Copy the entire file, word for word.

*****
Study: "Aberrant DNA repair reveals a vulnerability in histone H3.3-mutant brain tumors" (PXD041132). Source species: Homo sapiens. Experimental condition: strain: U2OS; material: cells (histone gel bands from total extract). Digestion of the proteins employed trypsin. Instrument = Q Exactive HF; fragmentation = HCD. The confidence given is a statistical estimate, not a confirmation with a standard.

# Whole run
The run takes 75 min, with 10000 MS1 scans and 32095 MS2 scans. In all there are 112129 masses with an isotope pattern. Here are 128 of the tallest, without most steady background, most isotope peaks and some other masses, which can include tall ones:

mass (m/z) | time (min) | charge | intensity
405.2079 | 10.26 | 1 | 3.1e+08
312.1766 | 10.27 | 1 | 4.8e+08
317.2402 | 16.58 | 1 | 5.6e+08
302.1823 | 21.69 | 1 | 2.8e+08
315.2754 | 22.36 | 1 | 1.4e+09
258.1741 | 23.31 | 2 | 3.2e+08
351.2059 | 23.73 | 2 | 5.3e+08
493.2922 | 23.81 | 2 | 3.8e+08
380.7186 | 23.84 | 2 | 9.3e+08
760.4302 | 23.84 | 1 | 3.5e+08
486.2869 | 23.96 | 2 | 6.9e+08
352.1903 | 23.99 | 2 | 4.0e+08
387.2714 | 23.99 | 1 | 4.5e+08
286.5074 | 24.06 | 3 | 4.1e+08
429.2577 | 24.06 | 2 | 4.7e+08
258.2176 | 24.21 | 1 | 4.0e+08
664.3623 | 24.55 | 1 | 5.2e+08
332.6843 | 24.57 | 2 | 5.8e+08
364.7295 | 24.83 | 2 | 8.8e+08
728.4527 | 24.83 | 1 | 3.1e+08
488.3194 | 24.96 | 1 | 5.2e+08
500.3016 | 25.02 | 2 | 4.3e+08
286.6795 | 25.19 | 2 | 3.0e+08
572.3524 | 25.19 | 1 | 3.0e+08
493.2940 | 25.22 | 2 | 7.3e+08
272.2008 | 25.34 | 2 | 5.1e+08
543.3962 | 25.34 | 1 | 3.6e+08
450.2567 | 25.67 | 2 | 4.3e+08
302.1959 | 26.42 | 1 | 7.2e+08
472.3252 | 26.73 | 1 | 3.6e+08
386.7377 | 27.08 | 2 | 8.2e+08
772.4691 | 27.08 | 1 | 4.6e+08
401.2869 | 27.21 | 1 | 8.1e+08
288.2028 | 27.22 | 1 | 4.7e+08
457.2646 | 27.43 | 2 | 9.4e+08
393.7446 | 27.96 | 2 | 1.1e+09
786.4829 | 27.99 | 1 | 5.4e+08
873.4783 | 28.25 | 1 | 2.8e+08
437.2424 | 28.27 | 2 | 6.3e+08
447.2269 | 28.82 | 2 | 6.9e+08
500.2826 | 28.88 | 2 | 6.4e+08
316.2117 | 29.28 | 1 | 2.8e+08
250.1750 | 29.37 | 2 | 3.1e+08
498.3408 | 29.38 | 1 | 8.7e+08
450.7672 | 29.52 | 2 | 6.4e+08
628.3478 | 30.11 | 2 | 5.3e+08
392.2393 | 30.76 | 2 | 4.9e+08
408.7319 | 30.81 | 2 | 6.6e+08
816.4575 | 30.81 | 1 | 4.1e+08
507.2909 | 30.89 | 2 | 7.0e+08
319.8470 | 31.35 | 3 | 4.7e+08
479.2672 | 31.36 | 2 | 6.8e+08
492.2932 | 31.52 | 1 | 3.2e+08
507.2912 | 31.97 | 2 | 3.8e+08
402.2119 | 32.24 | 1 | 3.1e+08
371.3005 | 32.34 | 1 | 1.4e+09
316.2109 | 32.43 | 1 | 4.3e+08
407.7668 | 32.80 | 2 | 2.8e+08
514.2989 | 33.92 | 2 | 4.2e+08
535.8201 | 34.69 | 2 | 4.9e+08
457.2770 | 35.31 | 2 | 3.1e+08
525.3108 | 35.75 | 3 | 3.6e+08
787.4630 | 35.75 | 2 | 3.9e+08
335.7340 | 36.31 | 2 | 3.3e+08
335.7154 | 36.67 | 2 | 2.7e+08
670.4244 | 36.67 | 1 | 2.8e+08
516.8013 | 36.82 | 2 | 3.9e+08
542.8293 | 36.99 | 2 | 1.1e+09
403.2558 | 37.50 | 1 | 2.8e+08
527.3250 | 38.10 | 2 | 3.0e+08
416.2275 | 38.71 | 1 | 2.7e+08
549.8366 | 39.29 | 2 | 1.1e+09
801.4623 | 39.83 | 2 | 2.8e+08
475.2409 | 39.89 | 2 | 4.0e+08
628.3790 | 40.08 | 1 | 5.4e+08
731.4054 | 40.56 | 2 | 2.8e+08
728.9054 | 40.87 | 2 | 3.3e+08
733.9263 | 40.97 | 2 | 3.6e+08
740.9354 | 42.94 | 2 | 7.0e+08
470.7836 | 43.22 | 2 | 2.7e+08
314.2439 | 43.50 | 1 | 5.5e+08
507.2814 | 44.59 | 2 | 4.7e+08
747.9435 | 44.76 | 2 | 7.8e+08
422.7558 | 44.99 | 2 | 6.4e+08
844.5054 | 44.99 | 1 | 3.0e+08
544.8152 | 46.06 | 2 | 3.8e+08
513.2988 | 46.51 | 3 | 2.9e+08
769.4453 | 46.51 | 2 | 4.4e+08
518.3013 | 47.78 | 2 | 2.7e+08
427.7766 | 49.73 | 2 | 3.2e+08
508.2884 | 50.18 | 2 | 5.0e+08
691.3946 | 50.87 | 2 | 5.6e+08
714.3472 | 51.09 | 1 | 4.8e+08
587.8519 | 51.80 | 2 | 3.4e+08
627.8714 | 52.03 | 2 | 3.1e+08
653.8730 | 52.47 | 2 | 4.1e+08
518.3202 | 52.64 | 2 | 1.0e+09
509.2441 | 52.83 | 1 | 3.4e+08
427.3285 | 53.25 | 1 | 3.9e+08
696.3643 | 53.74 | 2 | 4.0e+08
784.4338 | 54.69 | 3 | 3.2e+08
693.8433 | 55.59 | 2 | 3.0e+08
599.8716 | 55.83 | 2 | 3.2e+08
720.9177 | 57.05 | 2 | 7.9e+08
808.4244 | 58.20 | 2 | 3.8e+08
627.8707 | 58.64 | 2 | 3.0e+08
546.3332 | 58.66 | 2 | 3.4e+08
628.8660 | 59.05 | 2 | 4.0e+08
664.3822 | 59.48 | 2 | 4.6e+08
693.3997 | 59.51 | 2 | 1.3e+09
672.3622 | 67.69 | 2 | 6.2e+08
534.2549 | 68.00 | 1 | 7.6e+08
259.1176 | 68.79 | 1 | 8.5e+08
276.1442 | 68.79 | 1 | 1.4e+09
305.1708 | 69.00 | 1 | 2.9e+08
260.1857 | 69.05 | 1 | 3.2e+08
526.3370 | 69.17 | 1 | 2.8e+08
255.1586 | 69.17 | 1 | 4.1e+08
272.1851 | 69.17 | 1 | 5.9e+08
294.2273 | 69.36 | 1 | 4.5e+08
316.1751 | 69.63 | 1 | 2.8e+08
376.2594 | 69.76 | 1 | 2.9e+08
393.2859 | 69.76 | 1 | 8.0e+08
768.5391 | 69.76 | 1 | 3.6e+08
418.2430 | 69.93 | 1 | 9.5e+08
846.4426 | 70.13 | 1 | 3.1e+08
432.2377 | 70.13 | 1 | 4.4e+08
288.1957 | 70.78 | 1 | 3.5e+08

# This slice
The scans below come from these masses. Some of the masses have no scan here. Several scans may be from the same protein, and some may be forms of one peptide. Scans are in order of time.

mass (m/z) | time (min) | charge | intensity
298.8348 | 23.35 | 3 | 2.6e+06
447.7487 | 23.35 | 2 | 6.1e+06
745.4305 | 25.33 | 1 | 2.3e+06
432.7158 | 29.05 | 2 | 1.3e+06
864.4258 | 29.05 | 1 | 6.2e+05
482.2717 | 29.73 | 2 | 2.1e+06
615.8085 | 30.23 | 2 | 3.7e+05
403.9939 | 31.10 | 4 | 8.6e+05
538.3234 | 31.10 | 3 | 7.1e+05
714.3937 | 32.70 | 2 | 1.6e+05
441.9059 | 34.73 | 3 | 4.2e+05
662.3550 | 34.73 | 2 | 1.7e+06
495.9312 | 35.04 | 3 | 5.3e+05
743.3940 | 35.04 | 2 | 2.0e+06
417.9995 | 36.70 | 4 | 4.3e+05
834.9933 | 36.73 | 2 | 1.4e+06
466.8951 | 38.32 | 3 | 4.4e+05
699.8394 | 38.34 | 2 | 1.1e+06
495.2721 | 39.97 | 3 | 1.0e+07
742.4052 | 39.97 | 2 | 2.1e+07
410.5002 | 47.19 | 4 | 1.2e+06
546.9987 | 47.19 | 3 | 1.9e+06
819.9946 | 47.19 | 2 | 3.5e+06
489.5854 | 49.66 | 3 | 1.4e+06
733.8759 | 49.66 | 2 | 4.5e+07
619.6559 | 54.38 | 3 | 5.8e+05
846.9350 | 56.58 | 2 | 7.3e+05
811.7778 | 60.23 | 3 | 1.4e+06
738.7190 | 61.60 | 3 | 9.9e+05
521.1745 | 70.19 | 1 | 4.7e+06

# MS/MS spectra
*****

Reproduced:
Study: "Aberrant DNA repair reveals a vulnerability in histone H3.3-mutant brain tumors" (PXD041132). Source species: Homo sapiens. Experimental condition: strain: U2OS; material: cells (histone gel bands from total extract). Digestion of the proteins employed trypsin. Instrument = Q Exactive HF; fragmentation = HCD. The confidence given is a statistical estimate, not a confirmation with a standard.

# Whole run
The run takes 75 min, with 10000 MS1 scans and 32095 MS2 scans. In all there are 112129 masses with an isotope pattern. Here are 128 of the tallest, without most steady background, most isotope peaks and some other masses, which can include tall ones:

mass (m/z) | time (min) | charge | intensity
405.2079 | 10.26 | 1 | 3.1e+08
312.1766 | 10.27 | 1 | 4.8e+08
317.2402 | 16.58 | 1 | 5.6e+08
302.1823 | 21.69 | 1 | 2.8e+08
315.2754 | 22.36 | 1 | 1.4e+09
258.1741 | 23.31 | 2 | 3.2e+08
351.2059 | 23.73 | 2 | 5.3e+08
493.2922 | 23.81 | 2 | 3.8e+08
380.7186 | 23.84 | 2 | 9.3e+08
760.4302 | 23.84 | 1 | 3.5e+08
486.2869 | 23.96 | 2 | 6.9e+08
352.1903 | 23.99 | 2 | 4.0e+08
387.2714 | 23.99 | 1 | 4.5e+08
286.5074 | 24.06 | 3 | 4.1e+08
429.2577 | 24.06 | 2 | 4.7e+08
258.2176 | 24.21 | 1 | 4.0e+08
664.3623 | 24.55 | 1 | 5.2e+08
332.6843 | 24.57 | 2 | 5.8e+08
364.7295 | 24.83 | 2 | 8.8e+08
728.4527 | 24.83 | 1 | 3.1e+08
488.3194 | 24.96 | 1 | 5.2e+08
500.3016 | 25.02 | 2 | 4.3e+08
286.6795 | 25.19 | 2 | 3.0e+08
572.3524 | 25.19 | 1 | 3.0e+08
493.2940 | 25.22 | 2 | 7.3e+08
272.2008 | 25.34 | 2 | 5.1e+08
543.3962 | 25.34 | 1 | 3.6e+08
450.2567 | 25.67 | 2 | 4.3e+08
302.1959 | 26.42 | 1 | 7.2e+08
472.3252 | 26.73 | 1 | 3.6e+08
386.7377 | 27.08 | 2 | 8.2e+08
772.4691 | 27.08 | 1 | 4.6e+08
401.2869 | 27.21 | 1 | 8.1e+08
288.2028 | 27.22 | 1 | 4.7e+08
457.2646 | 27.43 | 2 | 9.4e+08
393.7446 | 27.96 | 2 | 1.1e+09
786.4829 | 27.99 | 1 | 5.4e+08
873.4783 | 28.25 | 1 | 2.8e+08
437.2424 | 28.27 | 2 | 6.3e+08
447.2269 | 28.82 | 2 | 6.9e+08
500.2826 | 28.88 | 2 | 6.4e+08
316.2117 | 29.28 | 1 | 2.8e+08
250.1750 | 29.37 | 2 | 3.1e+08
498.3408 | 29.38 | 1 | 8.7e+08
450.7672 | 29.52 | 2 | 6.4e+08
628.3478 | 30.11 | 2 | 5.3e+08
392.2393 | 30.76 | 2 | 4.9e+08
408.7319 | 30.81 | 2 | 6.6e+08
816.4575 | 30.81 | 1 | 4.1e+08
507.2909 | 30.89 | 2 | 7.0e+08
319.8470 | 31.35 | 3 | 4.7e+08
479.2672 | 31.36 | 2 | 6.8e+08
492.2932 | 31.52 | 1 | 3.2e+08
507.2912 | 31.97 | 2 | 3.8e+08
402.2119 | 32.24 | 1 | 3.1e+08
371.3005 | 32.34 | 1 | 1.4e+09
316.2109 | 32.43 | 1 | 4.3e+08
407.7668 | 32.80 | 2 | 2.8e+08
514.2989 | 33.92 | 2 | 4.2e+08
535.8201 | 34.69 | 2 | 4.9e+08
457.2770 | 35.31 | 2 | 3.1e+08
525.3108 | 35.75 | 3 | 3.6e+08
787.4630 | 35.75 | 2 | 3.9e+08
335.7340 | 36.31 | 2 | 3.3e+08
335.7154 | 36.67 | 2 | 2.7e+08
670.4244 | 36.67 | 1 | 2.8e+08
516.8013 | 36.82 | 2 | 3.9e+08
542.8293 | 36.99 | 2 | 1.1e+09
403.2558 | 37.50 | 1 | 2.8e+08
527.3250 | 38.10 | 2 | 3.0e+08
416.2275 | 38.71 | 1 | 2.7e+08
549.8366 | 39.29 | 2 | 1.1e+09
801.4623 | 39.83 | 2 | 2.8e+08
475.2409 | 39.89 | 2 | 4.0e+08
628.3790 | 40.08 | 1 | 5.4e+08
731.4054 | 40.56 | 2 | 2.8e+08
728.9054 | 40.87 | 2 | 3.3e+08
733.9263 | 40.97 | 2 | 3.6e+08
740.9354 | 42.94 | 2 | 7.0e+08
470.7836 | 43.22 | 2 | 2.7e+08
314.2439 | 43.50 | 1 | 5.5e+08
507.2814 | 44.59 | 2 | 4.7e+08
747.9435 | 44.76 | 2 | 7.8e+08
422.7558 | 44.99 | 2 | 6.4e+08
844.5054 | 44.99 | 1 | 3.0e+08
544.8152 | 46.06 | 2 | 3.8e+08
513.2988 | 46.51 | 3 | 2.9e+08
769.4453 | 46.51 | 2 | 4.4e+08
518.3013 | 47.78 | 2 | 2.7e+08
427.7766 | 49.73 | 2 | 3.2e+08
508.2884 | 50.18 | 2 | 5.0e+08
691.3946 | 50.87 | 2 | 5.6e+08
714.3472 | 51.09 | 1 | 4.8e+08
587.8519 | 51.80 | 2 | 3.4e+08
627.8714 | 52.03 | 2 | 3.1e+08
653.8730 | 52.47 | 2 | 4.1e+08
518.3202 | 52.64 | 2 | 1.0e+09
509.2441 | 52.83 | 1 | 3.4e+08
427.3285 | 53.25 | 1 | 3.9e+08
696.3643 | 53.74 | 2 | 4.0e+08
784.4338 | 54.69 | 3 | 3.2e+08
693.8433 | 55.59 | 2 | 3.0e+08
599.8716 | 55.83 | 2 | 3.2e+08
720.9177 | 57.05 | 2 | 7.9e+08
808.4244 | 58.20 | 2 | 3.8e+08
627.8707 | 58.64 | 2 | 3.0e+08
546.3332 | 58.66 | 2 | 3.4e+08
628.8660 | 59.05 | 2 | 4.0e+08
664.3822 | 59.48 | 2 | 4.6e+08
693.3997 | 59.51 | 2 | 1.3e+09
672.3622 | 67.69 | 2 | 6.2e+08
534.2549 | 68.00 | 1 | 7.6e+08
259.1176 | 68.79 | 1 | 8.5e+08
276.1442 | 68.79 | 1 | 1.4e+09
305.1708 | 69.00 | 1 | 2.9e+08
260.1857 | 69.05 | 1 | 3.2e+08
526.3370 | 69.17 | 1 | 2.8e+08
255.1586 | 69.17 | 1 | 4.1e+08
272.1851 | 69.17 | 1 | 5.9e+08
294.2273 | 69.36 | 1 | 4.5e+08
316.1751 | 69.63 | 1 | 2.8e+08
376.2594 | 69.76 | 1 | 2.9e+08
393.2859 | 69.76 | 1 | 8.0e+08
768.5391 | 69.76 | 1 | 3.6e+08
418.2430 | 69.93 | 1 | 9.5e+08
846.4426 | 70.13 | 1 | 3.1e+08
432.2377 | 70.13 | 1 | 4.4e+08
288.1957 | 70.78 | 1 | 3.5e+08

# This slice
The scans below come from these masses. Some of the masses have no scan here. Several scans may be from the same protein, and some may be forms of one peptide. Scans are in order of time.

mass (m/z) | time (min) | charge | intensity
298.8348 | 23.35 | 3 | 2.6e+06
447.7487 | 23.35 | 2 | 6.1e+06
745.4305 | 25.33 | 1 | 2.3e+06
432.7158 | 29.05 | 2 | 1.3e+06
864.4258 | 29.05 | 1 | 6.2e+05
482.2717 | 29.73 | 2 | 2.1e+06
615.8085 | 30.23 | 2 | 3.7e+05
403.9939 | 31.10 | 4 | 8.6e+05
538.3234 | 31.10 | 3 | 7.1e+05
714.3937 | 32.70 | 2 | 1.6e+05
441.9059 | 34.73 | 3 | 4.2e+05
662.3550 | 34.73 | 2 | 1.7e+06
495.9312 | 35.04 | 3 | 5.3e+05
743.3940 | 35.04 | 2 | 2.0e+06
417.9995 | 36.70 | 4 | 4.3e+05
834.9933 | 36.73 | 2 | 1.4e+06
466.8951 | 38.32 | 3 | 4.4e+05
699.8394 | 38.34 | 2 | 1.1e+06
495.2721 | 39.97 | 3 | 1.0e+07
742.4052 | 39.97 | 2 | 2.1e+07
410.5002 | 47.19 | 4 | 1.2e+06
546.9987 | 47.19 | 3 | 1.9e+06
819.9946 | 47.19 | 2 | 3.5e+06
489.5854 | 49.66 | 3 | 1.4e+06
733.8759 | 49.66 | 2 | 4.5e+07
619.6559 | 54.38 | 3 | 5.8e+05
846.9350 | 56.58 | 2 | 7.3e+05
811.7778 | 60.23 | 3 | 1.4e+06
738.7190 | 61.60 | 3 | 9.9e+05
521.1745 | 70.19 | 1 | 4.7e+06

# MS/MS spectra